THE RITE (PG-13) A seminary student (Colin O’Donoghue) teams up with a Welsh veteran exorcist (Anthony Hopkins) to combat demonic goings-on. Warm up your Linda Blair references now.
SUMMER WARS (2009) In this Japanese anime, a teenage math genius fights to prevent a collision between real life and a virtual world of computer simulations.
FRANKENSTEIN (1931) 4 stars (NR) The Plaza reportedly presents a gorgeous print of this classic Universal Pictures horror show, which made an icon of Boris Karloff as the lumpering, flat-headed monster. (The sequel, Bride of Frankenstein, is even better.) Silver Scream Spook Show. Sat., Jan. 29, 1 and 10 p.m. Plaza Theatre, 1049 Ponce De Leon Ave., $8-$12. 404-873-1939. www.plazaatlanta.com
ALL GOOD THINGS (R ) Capturing the Friedmans director Andrew Jarecki helms this drama inspired by a real-life missing persons case, starring Ryan Gosling, Kirsten Dunst and Frank Langella.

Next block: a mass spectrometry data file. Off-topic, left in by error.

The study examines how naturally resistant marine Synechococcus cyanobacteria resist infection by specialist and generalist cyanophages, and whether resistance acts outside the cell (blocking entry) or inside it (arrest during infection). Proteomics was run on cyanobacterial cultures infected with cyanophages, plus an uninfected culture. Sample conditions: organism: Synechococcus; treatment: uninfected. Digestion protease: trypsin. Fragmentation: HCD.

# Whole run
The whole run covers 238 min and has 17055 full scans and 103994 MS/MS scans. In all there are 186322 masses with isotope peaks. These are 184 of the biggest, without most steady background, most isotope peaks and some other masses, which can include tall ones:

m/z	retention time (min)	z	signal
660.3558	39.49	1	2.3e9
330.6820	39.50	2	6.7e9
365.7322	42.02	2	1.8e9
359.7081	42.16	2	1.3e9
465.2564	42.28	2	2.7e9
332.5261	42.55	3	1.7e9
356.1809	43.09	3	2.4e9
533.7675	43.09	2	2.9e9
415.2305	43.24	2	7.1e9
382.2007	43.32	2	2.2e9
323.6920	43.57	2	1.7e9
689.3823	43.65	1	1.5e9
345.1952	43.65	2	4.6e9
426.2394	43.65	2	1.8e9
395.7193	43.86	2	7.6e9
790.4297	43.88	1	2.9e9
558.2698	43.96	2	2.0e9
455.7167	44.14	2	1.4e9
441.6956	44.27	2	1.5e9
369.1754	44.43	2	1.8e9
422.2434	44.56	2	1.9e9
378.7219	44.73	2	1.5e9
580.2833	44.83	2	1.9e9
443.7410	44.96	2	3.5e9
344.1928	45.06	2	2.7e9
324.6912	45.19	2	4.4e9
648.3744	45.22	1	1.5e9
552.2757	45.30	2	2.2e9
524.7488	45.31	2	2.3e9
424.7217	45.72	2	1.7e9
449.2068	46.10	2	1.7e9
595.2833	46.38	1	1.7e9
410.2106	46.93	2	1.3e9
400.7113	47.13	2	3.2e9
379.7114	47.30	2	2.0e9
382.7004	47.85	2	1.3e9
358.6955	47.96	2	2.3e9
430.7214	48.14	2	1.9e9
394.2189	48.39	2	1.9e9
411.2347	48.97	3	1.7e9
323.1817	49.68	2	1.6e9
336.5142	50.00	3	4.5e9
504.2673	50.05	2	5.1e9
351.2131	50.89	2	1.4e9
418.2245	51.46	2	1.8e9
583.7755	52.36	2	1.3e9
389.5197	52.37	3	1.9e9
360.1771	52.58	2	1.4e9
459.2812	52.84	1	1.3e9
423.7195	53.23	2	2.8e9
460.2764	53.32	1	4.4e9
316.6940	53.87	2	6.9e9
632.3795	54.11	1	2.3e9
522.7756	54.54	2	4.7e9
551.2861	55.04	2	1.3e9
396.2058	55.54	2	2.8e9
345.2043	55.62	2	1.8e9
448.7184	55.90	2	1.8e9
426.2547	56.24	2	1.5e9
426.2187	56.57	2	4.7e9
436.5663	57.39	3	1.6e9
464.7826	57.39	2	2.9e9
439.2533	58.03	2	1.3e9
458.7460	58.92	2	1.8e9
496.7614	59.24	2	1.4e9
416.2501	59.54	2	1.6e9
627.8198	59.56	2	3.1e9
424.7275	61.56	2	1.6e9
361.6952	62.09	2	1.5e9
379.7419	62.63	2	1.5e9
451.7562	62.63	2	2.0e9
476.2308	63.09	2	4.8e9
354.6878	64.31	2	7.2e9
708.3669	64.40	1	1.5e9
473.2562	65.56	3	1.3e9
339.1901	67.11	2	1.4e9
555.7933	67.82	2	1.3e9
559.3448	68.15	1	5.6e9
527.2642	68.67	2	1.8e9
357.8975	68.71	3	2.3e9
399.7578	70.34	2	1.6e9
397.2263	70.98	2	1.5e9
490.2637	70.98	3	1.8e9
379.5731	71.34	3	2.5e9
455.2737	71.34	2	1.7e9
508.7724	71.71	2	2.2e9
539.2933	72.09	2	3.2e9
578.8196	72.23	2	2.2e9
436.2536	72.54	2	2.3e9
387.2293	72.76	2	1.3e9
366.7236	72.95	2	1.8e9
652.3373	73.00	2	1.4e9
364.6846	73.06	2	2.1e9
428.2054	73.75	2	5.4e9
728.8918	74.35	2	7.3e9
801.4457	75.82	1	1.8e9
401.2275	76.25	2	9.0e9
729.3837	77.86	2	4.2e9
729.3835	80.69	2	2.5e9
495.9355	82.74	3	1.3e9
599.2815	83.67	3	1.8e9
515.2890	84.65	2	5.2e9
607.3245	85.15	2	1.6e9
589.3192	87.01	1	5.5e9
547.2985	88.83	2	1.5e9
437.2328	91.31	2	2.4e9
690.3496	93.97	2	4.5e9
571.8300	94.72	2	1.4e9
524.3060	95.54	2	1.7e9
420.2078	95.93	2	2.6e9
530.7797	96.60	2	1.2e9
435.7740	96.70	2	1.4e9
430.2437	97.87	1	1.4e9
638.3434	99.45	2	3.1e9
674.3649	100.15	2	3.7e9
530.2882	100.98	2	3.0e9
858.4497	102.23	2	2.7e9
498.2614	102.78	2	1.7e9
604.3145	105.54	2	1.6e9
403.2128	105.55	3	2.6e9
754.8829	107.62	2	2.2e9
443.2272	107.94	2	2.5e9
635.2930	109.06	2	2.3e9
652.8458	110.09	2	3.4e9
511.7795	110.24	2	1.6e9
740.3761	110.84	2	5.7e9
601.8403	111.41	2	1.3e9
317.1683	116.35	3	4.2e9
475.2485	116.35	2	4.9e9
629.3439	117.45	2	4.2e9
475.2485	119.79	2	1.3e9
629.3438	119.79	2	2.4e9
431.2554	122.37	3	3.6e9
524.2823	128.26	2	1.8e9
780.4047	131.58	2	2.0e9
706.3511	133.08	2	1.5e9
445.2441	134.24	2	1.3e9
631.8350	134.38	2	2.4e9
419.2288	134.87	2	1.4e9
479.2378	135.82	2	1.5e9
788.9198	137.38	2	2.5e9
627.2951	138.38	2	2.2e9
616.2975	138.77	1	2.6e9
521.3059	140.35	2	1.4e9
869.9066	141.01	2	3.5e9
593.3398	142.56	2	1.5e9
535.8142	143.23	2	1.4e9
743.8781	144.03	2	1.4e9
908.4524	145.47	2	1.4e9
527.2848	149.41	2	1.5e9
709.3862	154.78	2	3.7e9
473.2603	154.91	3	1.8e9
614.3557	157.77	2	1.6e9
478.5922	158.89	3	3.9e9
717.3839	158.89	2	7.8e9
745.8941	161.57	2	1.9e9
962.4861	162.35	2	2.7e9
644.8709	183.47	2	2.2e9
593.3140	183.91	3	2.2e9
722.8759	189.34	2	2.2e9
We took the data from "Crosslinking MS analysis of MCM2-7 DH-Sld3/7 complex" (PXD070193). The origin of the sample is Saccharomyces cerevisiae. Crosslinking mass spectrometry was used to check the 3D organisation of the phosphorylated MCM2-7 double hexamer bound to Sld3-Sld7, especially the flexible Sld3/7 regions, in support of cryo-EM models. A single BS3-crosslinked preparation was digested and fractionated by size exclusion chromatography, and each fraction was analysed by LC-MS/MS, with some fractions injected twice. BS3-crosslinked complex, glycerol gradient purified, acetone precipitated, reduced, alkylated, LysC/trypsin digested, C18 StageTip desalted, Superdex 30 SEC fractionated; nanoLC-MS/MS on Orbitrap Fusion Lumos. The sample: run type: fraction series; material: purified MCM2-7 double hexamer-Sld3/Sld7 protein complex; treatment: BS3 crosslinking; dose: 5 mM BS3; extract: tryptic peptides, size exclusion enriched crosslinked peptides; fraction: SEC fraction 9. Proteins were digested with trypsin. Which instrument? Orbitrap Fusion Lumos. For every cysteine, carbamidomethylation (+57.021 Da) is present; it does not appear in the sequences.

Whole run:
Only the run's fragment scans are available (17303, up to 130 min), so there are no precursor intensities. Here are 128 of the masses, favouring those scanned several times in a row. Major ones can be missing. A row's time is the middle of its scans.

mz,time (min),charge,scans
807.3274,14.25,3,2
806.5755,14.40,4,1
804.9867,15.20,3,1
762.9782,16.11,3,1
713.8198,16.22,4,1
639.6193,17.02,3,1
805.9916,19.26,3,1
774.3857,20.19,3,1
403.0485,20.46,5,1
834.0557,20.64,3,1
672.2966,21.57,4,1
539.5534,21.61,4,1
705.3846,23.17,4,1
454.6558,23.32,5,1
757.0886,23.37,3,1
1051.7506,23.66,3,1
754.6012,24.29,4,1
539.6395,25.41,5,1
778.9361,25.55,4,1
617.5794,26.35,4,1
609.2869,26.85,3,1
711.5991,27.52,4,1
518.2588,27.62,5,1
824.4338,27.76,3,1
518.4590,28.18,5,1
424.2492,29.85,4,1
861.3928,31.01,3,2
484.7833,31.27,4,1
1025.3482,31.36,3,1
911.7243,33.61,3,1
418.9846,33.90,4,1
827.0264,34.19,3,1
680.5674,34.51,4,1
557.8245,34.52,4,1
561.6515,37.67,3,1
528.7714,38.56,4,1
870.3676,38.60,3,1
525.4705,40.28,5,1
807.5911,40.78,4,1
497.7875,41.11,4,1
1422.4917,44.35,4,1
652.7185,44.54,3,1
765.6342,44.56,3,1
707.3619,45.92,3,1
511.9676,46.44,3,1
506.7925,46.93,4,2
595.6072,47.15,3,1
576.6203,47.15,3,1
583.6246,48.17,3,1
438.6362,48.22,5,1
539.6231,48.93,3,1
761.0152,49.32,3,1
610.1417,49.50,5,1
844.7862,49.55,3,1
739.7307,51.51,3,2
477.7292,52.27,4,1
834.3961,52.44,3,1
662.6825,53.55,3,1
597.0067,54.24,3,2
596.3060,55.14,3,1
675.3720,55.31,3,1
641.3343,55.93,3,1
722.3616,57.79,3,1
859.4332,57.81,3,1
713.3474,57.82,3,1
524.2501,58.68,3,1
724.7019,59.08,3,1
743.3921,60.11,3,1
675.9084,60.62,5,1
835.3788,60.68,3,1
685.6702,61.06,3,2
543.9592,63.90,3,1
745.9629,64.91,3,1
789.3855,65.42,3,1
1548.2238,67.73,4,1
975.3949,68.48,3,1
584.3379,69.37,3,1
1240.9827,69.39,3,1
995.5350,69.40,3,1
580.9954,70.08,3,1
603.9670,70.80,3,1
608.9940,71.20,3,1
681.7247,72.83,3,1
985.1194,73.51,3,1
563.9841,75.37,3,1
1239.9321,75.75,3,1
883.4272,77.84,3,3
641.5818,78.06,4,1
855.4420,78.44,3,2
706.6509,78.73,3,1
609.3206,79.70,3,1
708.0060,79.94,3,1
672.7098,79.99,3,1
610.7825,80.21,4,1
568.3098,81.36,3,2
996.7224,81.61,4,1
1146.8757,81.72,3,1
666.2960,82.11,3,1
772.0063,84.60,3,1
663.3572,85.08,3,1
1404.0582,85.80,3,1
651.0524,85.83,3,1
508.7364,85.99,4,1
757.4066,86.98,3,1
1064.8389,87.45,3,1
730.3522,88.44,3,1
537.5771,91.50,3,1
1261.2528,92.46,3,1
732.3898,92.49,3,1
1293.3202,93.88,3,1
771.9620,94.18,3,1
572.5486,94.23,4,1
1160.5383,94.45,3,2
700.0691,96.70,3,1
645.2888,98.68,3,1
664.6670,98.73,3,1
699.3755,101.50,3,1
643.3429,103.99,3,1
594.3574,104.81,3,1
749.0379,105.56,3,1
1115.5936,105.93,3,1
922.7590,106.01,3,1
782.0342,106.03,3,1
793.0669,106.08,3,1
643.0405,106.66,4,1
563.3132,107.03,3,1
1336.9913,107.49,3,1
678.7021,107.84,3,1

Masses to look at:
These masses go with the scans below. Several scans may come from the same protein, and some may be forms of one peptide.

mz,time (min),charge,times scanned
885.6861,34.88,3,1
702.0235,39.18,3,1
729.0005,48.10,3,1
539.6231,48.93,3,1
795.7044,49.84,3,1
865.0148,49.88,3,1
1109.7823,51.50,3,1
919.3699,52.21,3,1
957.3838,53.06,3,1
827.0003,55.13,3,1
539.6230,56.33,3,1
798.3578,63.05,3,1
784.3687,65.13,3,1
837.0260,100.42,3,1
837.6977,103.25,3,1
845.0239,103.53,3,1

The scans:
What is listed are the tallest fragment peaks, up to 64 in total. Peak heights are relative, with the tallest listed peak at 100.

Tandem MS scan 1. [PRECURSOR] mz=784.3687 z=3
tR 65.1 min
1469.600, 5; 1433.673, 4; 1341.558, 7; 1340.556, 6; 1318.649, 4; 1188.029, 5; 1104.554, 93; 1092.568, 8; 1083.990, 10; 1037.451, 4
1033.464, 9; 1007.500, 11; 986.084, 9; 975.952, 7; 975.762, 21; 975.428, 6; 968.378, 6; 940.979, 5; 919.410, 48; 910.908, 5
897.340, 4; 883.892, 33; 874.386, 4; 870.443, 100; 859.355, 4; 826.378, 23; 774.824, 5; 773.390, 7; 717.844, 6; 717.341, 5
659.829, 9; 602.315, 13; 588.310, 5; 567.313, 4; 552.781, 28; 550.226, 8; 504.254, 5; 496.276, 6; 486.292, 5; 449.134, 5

BLACK SWAN 2 stars (R) A perfectionist ballerina (Natalie Portman) begins losing her grip on reality after being cast in a high-pressure production of Swan Lake. Like the obsessive character, Portman and director Darren Aronofsky present their focused, technically top-notch artistry, but in the service of an overly simplistic, at times silly thriller about art, sex and madness. Following the naturalism of Aronofsky’s previous film, The Wrestler, Black Swan’s horror-movie hyperbole feels like a step backwards. — Curt Holman
BLUE VALENTINE 3 stars (R ) Ryan Gosling and Michelle Williams play a young couple in this downbeat drama that chronologically criss-crosses between their budding romance and the dissolution of their marriage. The MPAA initially and inexplicably gave the film an NC-17 rating for its non-explicit but uncomfortably realistic scenes of missed sexual connections. The two leads give raw, sympathetic performances throughout, but the film ends more on a note of emotional release than character insight. — Holman